Up to 80 per cent of sexually active people will get an HPV (human papillomavirus) infection during their lifetime. And the prevalence peak of HPV infection occurs in the 18-24 age group – that is, university-aged individuals. However, according to one Western researcher, these individuals have little knowledge of the facts and risks that come with the virus.
Eric Davis, a second-year graduate student in Health and Rehabilitation Sciences, recently surveyed Western students, looking to assess awareness and knowledge of HPV, oropharyngeal (mouth and throat) cancer and the HPV vaccine, in order to identify specific knowledge gaps in Canadian university students.
His survey results were a surprise – to say the least.
The online survey was comprised of simple questions requiring only Yes/No/I don’t know or True/False responses. It had more than 1,000 respondents, with roughly half indicating they had received the HPV vaccine.
“About 50 per cent knew the HPV vaccine protects against cervical cancer. This is crazy in a university-aged population. Less than 50 per cent knew it protects against genital warts and less than 20 per cent knew it protects against oral and oropharyngeal cancers. I wanted to identify the knowledge gaps; I was surprised to see the students knew so little,” he said.
“I wasn’t asking detailed questions or trying to trick people. But there are huge knowledge gaps. It was surprising to see this in a university-educated population that has been through the HPV vaccination program.”
Approved by Health Canada in 2006, the HPV vaccine, known commercially as Gardasil, is suggested for women up to the age of 45, though for maximum effectiveness it is given as early as age 9. In 2010, Gardasil was authorized to expand its recommendations to include males aged 9-26. The Public Health Agency of Canada noted the purpose of the vaccine is to prevent HPV infection and minimize risks of associated illnesses and cancers.
“With the HPV vaccine being introduced, we’re starting to see rates of cervical cancer go down. But these non-cervical cancers, specifically throat cancer, have been skyrocketing over the last couple of decades,” Davis said, adding this study is the culmination of his MSc thesis.
Almost 90 per cent of oropharyngeal cancers are now caused by HPV, he added.
“Now that smoking rates have declined, we’re seeing a decrease in oral cancers in lips, gums and tongue, as well as a decrease in lung cancers. Those are going down. But this specific subtype (of oropharyngeal cancer) is going up and up. It’s been confirmed that it’s HPV causing that,” he continued.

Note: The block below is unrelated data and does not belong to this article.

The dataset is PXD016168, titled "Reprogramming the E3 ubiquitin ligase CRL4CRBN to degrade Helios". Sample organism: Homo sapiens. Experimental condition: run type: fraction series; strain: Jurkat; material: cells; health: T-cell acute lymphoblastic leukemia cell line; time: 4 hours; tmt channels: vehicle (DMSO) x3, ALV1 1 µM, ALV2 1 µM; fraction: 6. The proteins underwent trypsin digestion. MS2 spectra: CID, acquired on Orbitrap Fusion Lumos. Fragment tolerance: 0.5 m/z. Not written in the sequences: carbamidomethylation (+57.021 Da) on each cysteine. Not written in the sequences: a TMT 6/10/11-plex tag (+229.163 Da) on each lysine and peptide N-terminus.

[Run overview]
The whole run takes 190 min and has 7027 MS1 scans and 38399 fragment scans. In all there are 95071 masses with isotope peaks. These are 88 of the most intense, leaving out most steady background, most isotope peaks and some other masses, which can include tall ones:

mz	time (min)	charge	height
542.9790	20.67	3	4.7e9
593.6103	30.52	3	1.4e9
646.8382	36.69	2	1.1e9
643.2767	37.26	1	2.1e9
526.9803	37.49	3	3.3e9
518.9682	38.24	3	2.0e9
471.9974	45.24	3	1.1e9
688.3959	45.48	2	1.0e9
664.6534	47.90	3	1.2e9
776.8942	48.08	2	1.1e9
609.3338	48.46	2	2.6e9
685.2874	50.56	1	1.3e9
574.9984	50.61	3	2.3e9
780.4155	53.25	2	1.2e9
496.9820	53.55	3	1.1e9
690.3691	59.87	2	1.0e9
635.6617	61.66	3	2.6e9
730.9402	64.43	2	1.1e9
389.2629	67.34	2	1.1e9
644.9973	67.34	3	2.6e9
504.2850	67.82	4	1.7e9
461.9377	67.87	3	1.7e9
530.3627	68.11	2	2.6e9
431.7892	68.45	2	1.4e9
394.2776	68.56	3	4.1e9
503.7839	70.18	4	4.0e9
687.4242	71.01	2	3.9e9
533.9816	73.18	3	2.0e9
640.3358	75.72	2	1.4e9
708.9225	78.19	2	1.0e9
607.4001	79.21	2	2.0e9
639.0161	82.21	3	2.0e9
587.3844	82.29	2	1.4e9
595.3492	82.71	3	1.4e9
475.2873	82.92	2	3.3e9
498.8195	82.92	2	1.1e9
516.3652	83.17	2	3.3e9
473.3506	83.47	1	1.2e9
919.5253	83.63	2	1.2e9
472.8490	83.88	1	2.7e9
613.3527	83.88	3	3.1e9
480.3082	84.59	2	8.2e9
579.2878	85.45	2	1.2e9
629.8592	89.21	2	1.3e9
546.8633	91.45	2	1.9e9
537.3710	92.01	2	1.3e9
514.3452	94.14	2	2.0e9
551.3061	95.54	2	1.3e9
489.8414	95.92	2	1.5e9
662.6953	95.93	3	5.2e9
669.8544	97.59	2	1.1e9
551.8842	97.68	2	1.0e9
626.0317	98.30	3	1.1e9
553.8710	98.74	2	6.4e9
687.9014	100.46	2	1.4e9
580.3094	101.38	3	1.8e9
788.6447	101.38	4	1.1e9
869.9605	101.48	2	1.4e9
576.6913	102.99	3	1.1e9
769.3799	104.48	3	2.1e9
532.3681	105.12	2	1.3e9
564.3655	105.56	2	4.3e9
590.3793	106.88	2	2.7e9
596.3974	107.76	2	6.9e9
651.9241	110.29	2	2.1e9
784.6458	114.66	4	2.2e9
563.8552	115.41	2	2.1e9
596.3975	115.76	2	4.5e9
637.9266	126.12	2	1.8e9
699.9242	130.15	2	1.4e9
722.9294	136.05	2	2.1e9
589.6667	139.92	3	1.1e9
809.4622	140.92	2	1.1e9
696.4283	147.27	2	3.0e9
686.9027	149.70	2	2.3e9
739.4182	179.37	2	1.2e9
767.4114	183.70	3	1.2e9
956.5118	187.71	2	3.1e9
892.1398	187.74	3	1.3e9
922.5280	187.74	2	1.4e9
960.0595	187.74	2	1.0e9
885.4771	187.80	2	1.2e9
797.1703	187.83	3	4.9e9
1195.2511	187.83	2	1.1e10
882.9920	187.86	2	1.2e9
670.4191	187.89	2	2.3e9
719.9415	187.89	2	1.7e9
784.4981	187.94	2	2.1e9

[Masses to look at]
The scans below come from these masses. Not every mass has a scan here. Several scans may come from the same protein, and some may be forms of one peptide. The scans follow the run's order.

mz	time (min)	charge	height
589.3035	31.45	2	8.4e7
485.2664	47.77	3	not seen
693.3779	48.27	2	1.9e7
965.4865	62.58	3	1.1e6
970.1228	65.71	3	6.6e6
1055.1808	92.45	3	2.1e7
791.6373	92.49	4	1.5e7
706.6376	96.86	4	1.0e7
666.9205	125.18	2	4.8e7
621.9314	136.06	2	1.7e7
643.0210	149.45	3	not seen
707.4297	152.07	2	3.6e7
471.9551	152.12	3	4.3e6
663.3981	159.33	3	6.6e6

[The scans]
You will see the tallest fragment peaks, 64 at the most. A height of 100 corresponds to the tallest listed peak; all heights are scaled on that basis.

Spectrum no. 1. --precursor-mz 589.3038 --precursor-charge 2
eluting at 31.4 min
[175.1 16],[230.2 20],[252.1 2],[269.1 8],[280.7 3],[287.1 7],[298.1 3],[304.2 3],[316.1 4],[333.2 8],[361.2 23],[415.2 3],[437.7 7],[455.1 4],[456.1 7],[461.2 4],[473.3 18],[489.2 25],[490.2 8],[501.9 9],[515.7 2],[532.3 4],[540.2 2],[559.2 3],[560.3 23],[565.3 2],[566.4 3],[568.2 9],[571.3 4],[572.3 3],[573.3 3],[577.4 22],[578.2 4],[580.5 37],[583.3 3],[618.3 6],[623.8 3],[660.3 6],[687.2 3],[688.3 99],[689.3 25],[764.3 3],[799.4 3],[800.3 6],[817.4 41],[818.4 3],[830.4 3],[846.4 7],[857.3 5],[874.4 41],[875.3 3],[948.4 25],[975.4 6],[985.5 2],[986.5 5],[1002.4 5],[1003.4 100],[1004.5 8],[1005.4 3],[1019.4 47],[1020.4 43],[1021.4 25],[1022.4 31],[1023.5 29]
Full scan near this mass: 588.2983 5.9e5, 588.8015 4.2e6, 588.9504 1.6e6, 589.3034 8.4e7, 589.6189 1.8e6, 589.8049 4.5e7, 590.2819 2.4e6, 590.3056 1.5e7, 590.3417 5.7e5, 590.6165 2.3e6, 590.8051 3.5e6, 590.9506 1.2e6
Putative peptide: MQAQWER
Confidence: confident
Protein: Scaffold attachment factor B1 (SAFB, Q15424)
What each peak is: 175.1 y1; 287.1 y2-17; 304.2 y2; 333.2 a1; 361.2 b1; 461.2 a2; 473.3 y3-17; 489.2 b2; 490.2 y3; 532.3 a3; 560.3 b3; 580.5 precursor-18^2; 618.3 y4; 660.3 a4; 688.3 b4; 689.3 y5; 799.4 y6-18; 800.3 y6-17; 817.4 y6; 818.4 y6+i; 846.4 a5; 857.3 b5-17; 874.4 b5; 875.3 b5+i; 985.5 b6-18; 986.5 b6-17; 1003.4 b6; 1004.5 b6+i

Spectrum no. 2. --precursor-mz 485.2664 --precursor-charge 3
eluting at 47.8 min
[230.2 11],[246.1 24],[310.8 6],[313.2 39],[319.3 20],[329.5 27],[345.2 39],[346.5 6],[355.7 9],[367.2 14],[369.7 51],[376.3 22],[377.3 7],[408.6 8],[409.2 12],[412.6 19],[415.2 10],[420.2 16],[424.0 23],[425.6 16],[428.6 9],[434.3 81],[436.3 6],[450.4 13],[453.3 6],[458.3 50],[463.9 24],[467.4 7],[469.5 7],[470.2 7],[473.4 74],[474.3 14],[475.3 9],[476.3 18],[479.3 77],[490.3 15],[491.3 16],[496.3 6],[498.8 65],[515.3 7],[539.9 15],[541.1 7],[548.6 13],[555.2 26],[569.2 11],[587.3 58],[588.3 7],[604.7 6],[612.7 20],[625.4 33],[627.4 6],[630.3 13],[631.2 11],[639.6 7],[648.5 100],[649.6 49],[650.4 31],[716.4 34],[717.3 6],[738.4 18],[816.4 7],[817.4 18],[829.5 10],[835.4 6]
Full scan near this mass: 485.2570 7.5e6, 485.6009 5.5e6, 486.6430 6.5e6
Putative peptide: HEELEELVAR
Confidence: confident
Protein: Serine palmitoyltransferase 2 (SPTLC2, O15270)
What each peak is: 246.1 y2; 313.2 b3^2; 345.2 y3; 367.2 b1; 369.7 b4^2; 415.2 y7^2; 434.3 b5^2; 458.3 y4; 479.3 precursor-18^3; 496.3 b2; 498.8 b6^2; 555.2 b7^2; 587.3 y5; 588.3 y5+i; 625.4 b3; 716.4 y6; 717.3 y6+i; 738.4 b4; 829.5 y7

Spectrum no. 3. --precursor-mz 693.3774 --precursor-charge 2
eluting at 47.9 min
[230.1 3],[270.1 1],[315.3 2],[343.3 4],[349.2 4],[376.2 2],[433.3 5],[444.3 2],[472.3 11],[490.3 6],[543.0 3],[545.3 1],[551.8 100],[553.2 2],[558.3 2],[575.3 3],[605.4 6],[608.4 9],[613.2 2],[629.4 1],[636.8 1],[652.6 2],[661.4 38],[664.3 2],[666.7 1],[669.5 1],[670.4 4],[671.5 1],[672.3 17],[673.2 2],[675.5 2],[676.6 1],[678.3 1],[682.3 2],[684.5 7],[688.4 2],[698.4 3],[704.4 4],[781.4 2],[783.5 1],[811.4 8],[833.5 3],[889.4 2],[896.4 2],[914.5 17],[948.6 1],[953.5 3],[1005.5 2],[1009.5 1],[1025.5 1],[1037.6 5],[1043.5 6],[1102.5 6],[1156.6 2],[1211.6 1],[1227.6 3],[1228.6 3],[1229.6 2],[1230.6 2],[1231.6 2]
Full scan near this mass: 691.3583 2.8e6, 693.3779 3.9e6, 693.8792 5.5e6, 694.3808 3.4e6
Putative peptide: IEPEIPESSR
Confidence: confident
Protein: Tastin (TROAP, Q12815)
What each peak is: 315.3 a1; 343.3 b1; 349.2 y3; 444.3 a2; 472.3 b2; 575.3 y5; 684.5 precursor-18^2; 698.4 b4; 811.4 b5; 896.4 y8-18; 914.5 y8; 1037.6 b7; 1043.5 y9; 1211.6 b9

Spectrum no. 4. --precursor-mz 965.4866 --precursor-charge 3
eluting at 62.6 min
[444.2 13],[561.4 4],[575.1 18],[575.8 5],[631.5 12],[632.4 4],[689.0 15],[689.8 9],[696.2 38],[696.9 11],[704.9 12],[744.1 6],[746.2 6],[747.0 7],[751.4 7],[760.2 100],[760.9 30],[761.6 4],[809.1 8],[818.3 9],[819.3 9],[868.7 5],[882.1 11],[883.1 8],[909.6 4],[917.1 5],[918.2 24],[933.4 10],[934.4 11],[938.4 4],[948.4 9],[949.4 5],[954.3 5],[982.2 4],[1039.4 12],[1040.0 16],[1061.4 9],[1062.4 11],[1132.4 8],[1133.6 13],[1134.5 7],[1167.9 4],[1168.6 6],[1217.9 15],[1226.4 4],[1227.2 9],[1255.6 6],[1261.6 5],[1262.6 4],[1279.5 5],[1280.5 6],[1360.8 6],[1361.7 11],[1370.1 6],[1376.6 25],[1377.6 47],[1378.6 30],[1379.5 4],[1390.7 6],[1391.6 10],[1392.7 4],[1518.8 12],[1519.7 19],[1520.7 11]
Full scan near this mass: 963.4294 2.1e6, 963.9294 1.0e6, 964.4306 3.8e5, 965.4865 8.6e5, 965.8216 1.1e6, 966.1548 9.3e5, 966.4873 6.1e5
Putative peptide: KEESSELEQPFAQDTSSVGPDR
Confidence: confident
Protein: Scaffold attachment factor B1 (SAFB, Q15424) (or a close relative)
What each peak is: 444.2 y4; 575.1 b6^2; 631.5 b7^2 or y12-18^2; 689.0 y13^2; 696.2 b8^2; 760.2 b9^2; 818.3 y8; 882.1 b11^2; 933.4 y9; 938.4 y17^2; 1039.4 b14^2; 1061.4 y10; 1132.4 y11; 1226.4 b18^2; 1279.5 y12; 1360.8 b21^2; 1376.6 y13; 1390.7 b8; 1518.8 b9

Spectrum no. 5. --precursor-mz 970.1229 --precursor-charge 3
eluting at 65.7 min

“For good reason, (cervical cancer) has been the main focus of the HPV vaccine. But I found there was no study that focused on these non-cervical cancers and what students knew.”
A lot of students know about HPV – 95 per cent, roughly – but beyond that, their knowledge is poor, Davis explained.
Almost half didn’t know HPV causes throat cancer. Less than 30 per cent knew it causes anal cancer (colorectal) – another cancer that is skyrocketing.
It comes down to this: HPV, a sexually transmitted infection, can lead to cancers of the body in regions associated with sexual activity.
The next steps for Davis include disseminating the results of his study, the first of which will be publishing his thesis. His aim is to share his findings with the public through media, making information as accessible as possible to as many as possible.
“Not a lot of people read journals or theses, or go to conferences. I have results I think people need to see,” he said.
What it boils down to, Davis stressed, is awareness.
Consider, for example, a recently published alarmist piece in The Toronto Star, indicating significant health risks are associated with Gardasil. The paper’s public editor has since apologized for the piece.
“My study didn’t touch on vaccine effectiveness or safety concerns, which was the crux of The Toronto Star article. To the general population, the vaccine is safe,” he said.
Those who choose not to get the vaccine are doing so because of a perception of risk. But what they really need to know about the potential risk of cancer, something the vaccine could prevent.
“Being informed and having the correct knowledge about the virus would lead to a greater acceptance of the vaccine. If people knew more, they would get vaccinated.”